• Friend

    It sounds like the husband was waiting for a chance to speak rather than listening.

    Excellent distinction. Of course, the hypothetical guy might have interrupted her.

    Either way, Doug is writing as if he has just made this amazing discovery that nobody in history ever encountered, say around dinner time, every night, year after year, when somebody asked, “How was your day?”

  • Friend

    Our cultural enforcers have so many bad ideas, I just want to ask: “Have you tried…”

    It’s GREAT that people here are offering their own ideas about how to talk with a spouse or partner. I hope one more idea is welcome.

    When your loved one starts talking, listen. Look at the face. The words, tone of voice, and face will usually help you understand why this person is talking to you.

    If in doubt, wait for the person to pause. Then say something like this: I’m here for you. Do you just want me to listen, or would you like a suggestion?

  • SAO

    Nothing is more irritating than a facile answer. Wilson makes it sound like the wife said something like, ‘I’m overwhelmed by my job, my boss piles on more work than I can do, then criticizes me for not getting it done.’ And hubby says something like, ‘have you tried working harder?’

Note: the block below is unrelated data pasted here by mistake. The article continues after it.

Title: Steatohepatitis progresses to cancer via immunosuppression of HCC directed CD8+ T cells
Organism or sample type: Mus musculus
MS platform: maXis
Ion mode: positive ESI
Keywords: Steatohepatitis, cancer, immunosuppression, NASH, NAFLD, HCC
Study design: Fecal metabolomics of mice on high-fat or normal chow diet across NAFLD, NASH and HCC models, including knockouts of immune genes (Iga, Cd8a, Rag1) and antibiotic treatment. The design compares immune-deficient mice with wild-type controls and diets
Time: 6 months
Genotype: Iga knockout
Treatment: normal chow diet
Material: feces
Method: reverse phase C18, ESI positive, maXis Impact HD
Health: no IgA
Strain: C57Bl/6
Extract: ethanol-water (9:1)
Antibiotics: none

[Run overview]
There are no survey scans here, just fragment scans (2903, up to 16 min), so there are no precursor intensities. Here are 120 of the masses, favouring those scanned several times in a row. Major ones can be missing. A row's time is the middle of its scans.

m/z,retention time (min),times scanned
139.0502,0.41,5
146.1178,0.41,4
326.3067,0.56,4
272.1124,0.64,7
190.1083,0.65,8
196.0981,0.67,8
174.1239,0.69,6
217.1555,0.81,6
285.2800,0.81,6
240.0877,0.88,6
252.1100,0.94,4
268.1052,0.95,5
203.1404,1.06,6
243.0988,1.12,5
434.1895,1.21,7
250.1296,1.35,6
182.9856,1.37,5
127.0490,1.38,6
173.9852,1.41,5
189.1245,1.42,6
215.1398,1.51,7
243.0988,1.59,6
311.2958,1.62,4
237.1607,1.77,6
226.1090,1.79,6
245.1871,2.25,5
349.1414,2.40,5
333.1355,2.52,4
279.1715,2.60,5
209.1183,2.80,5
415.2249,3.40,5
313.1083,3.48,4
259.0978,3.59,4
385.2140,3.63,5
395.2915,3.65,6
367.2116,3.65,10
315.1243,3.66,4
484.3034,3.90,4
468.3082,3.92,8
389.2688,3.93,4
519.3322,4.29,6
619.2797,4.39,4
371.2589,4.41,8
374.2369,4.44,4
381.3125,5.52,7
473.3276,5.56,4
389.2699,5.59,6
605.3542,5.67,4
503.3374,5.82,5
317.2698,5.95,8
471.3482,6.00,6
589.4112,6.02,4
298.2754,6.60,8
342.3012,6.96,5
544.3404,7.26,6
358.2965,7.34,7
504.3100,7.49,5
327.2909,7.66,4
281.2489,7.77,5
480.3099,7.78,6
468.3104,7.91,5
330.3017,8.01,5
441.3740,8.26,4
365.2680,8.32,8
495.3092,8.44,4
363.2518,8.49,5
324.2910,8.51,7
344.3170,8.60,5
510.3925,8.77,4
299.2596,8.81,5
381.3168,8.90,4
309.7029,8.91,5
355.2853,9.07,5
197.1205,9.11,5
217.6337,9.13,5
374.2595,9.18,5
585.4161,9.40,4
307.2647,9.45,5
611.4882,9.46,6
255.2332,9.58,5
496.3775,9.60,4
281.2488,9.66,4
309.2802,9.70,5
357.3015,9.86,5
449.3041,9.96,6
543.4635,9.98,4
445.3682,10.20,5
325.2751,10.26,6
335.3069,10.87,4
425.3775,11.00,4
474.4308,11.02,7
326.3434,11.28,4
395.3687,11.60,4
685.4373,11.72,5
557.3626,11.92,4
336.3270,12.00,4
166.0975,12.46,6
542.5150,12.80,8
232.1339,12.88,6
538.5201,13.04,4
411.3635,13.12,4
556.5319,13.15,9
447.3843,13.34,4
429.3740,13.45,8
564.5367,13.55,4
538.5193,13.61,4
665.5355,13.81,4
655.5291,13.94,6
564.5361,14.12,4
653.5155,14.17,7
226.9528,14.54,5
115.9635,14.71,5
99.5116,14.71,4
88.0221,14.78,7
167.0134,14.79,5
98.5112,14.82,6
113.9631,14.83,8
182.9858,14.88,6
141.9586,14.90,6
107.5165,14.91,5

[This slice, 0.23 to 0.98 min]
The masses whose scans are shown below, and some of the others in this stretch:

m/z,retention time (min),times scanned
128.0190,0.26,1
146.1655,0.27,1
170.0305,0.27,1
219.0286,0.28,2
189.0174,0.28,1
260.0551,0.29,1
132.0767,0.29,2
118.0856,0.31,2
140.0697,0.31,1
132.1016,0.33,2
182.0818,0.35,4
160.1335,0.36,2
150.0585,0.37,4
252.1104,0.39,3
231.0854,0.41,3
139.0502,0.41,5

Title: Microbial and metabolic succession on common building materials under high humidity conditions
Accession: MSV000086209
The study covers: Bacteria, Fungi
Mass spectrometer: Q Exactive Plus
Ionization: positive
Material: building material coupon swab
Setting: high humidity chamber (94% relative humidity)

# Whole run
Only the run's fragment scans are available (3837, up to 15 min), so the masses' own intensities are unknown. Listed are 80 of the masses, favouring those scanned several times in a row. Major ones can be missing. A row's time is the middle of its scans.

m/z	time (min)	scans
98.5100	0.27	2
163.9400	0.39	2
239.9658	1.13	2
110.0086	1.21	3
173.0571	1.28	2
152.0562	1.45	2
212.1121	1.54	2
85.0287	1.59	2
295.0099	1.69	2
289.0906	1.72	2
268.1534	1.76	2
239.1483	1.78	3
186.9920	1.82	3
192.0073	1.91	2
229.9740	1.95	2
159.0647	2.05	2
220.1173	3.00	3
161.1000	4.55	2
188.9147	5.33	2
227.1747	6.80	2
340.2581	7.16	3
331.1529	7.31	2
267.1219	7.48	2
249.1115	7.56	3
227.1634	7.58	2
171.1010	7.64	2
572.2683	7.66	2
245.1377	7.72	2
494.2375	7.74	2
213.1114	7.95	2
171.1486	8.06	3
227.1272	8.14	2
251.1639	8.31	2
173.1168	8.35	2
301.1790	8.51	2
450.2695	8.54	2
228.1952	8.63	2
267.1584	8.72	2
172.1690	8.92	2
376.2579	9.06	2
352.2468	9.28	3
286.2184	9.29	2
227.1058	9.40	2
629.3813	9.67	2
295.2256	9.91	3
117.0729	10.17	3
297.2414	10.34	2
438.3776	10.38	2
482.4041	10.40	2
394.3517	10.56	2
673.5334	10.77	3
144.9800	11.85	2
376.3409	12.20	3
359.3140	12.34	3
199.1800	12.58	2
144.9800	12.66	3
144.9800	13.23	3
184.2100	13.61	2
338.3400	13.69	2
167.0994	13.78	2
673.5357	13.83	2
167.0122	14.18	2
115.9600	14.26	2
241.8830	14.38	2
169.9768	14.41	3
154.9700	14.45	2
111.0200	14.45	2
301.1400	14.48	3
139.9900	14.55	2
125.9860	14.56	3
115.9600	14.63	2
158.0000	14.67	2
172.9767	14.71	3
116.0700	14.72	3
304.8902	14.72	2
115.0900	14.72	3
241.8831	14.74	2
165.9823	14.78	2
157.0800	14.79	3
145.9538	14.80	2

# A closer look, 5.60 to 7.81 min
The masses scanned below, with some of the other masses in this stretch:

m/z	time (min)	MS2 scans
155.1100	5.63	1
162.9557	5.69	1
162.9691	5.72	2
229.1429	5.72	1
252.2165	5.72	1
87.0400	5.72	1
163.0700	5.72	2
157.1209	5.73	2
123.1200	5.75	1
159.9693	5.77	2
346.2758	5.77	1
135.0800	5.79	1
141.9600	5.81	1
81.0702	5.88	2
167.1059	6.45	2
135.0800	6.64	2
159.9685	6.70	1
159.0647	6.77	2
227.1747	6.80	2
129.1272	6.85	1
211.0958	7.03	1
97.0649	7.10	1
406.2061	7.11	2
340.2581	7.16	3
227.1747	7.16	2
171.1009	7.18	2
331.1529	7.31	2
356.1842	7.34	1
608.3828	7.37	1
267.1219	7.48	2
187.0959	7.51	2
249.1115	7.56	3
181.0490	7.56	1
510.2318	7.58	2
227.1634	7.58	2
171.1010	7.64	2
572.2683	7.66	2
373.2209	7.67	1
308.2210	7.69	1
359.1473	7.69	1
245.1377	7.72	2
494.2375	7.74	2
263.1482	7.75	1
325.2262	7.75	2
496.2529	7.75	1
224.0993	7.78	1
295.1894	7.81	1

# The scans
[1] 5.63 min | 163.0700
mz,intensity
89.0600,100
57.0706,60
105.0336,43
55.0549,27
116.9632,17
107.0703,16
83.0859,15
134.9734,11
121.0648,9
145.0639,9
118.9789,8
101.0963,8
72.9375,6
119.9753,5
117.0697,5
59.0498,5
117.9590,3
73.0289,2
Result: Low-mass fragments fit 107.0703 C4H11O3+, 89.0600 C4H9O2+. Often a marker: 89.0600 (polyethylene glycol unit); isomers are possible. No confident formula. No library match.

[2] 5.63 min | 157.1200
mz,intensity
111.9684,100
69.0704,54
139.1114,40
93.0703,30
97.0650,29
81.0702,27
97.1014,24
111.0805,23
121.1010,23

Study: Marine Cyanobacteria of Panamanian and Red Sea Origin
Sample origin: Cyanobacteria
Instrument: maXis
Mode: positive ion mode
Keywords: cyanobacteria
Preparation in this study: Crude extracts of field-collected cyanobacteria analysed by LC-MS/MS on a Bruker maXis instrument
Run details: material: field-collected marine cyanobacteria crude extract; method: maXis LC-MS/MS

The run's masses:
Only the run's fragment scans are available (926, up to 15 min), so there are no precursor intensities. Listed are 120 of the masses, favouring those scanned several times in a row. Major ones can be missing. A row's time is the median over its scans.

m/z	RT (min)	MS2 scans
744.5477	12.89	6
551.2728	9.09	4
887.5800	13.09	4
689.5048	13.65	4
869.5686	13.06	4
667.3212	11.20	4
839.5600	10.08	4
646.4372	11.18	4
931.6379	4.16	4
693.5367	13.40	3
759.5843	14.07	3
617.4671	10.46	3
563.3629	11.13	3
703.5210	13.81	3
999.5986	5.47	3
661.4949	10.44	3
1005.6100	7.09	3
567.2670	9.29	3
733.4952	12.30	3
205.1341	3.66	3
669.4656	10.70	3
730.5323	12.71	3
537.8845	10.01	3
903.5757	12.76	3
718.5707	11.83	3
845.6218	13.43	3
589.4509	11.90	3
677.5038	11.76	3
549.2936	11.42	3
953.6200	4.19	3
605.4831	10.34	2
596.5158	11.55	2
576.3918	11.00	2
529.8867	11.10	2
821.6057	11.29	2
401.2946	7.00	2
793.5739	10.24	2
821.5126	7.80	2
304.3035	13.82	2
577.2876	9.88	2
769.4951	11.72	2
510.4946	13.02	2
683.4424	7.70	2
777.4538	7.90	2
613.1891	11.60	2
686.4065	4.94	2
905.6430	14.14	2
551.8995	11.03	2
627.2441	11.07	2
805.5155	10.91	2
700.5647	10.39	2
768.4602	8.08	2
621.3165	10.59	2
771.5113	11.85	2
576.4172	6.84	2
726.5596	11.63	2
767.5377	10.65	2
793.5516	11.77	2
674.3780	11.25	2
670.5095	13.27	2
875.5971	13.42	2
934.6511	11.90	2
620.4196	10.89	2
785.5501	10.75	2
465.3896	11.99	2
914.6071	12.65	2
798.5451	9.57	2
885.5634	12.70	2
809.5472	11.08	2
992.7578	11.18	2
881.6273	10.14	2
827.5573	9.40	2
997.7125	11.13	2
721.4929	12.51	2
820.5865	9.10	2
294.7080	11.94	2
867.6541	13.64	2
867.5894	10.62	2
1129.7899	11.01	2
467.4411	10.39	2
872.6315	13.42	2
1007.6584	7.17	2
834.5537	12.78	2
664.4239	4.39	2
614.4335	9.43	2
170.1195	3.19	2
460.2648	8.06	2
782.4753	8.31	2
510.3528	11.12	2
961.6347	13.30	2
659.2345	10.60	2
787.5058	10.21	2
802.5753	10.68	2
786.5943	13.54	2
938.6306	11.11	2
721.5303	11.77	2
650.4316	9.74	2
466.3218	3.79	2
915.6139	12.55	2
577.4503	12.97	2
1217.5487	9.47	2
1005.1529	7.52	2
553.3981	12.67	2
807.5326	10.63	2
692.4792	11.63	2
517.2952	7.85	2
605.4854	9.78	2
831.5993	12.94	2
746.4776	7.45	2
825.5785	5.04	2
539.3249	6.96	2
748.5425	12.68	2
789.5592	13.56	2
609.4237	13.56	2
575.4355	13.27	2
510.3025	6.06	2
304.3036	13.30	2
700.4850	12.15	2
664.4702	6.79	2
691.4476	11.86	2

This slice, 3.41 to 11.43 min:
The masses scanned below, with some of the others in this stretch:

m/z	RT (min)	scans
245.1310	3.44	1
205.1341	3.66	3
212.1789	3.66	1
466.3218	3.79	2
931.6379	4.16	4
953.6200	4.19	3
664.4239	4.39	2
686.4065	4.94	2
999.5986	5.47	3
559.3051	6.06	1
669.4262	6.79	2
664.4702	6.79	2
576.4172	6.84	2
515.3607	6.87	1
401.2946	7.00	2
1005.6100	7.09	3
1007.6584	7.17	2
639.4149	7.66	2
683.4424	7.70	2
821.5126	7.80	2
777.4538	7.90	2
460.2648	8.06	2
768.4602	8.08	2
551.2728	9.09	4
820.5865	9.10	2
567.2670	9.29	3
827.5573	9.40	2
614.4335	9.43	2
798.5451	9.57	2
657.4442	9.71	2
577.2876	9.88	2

I have a situation that I’m kind of stuck in and gives me a lot of stress. My husband helped me look at the alternatives (none of them particularly good) and pick the best one. Having made a decision on how I am going to deal with the issue has helped a lot.

  • Iain Lovejoy

    This is scarcely original to Doug: the advice that someone with a problem will sometimes just want to unload rather than hear solutions is often true, and I have heard many variations of it. Doug, in trying to shoehorn it into his “complementarian” BS has it backwards, however. It is telling that it never occurs to him that a wife might make the same mistake with her husband. The problem with an unwelcome (if it is unwelcome) “have you tried…” is a lack of respect, in that it comes across as assuming all the “little woman” needs is for manly man husband to solve her little problems for her. Doug can’t see it going the other way, because how could a mere woman purport to offer solutions to a man?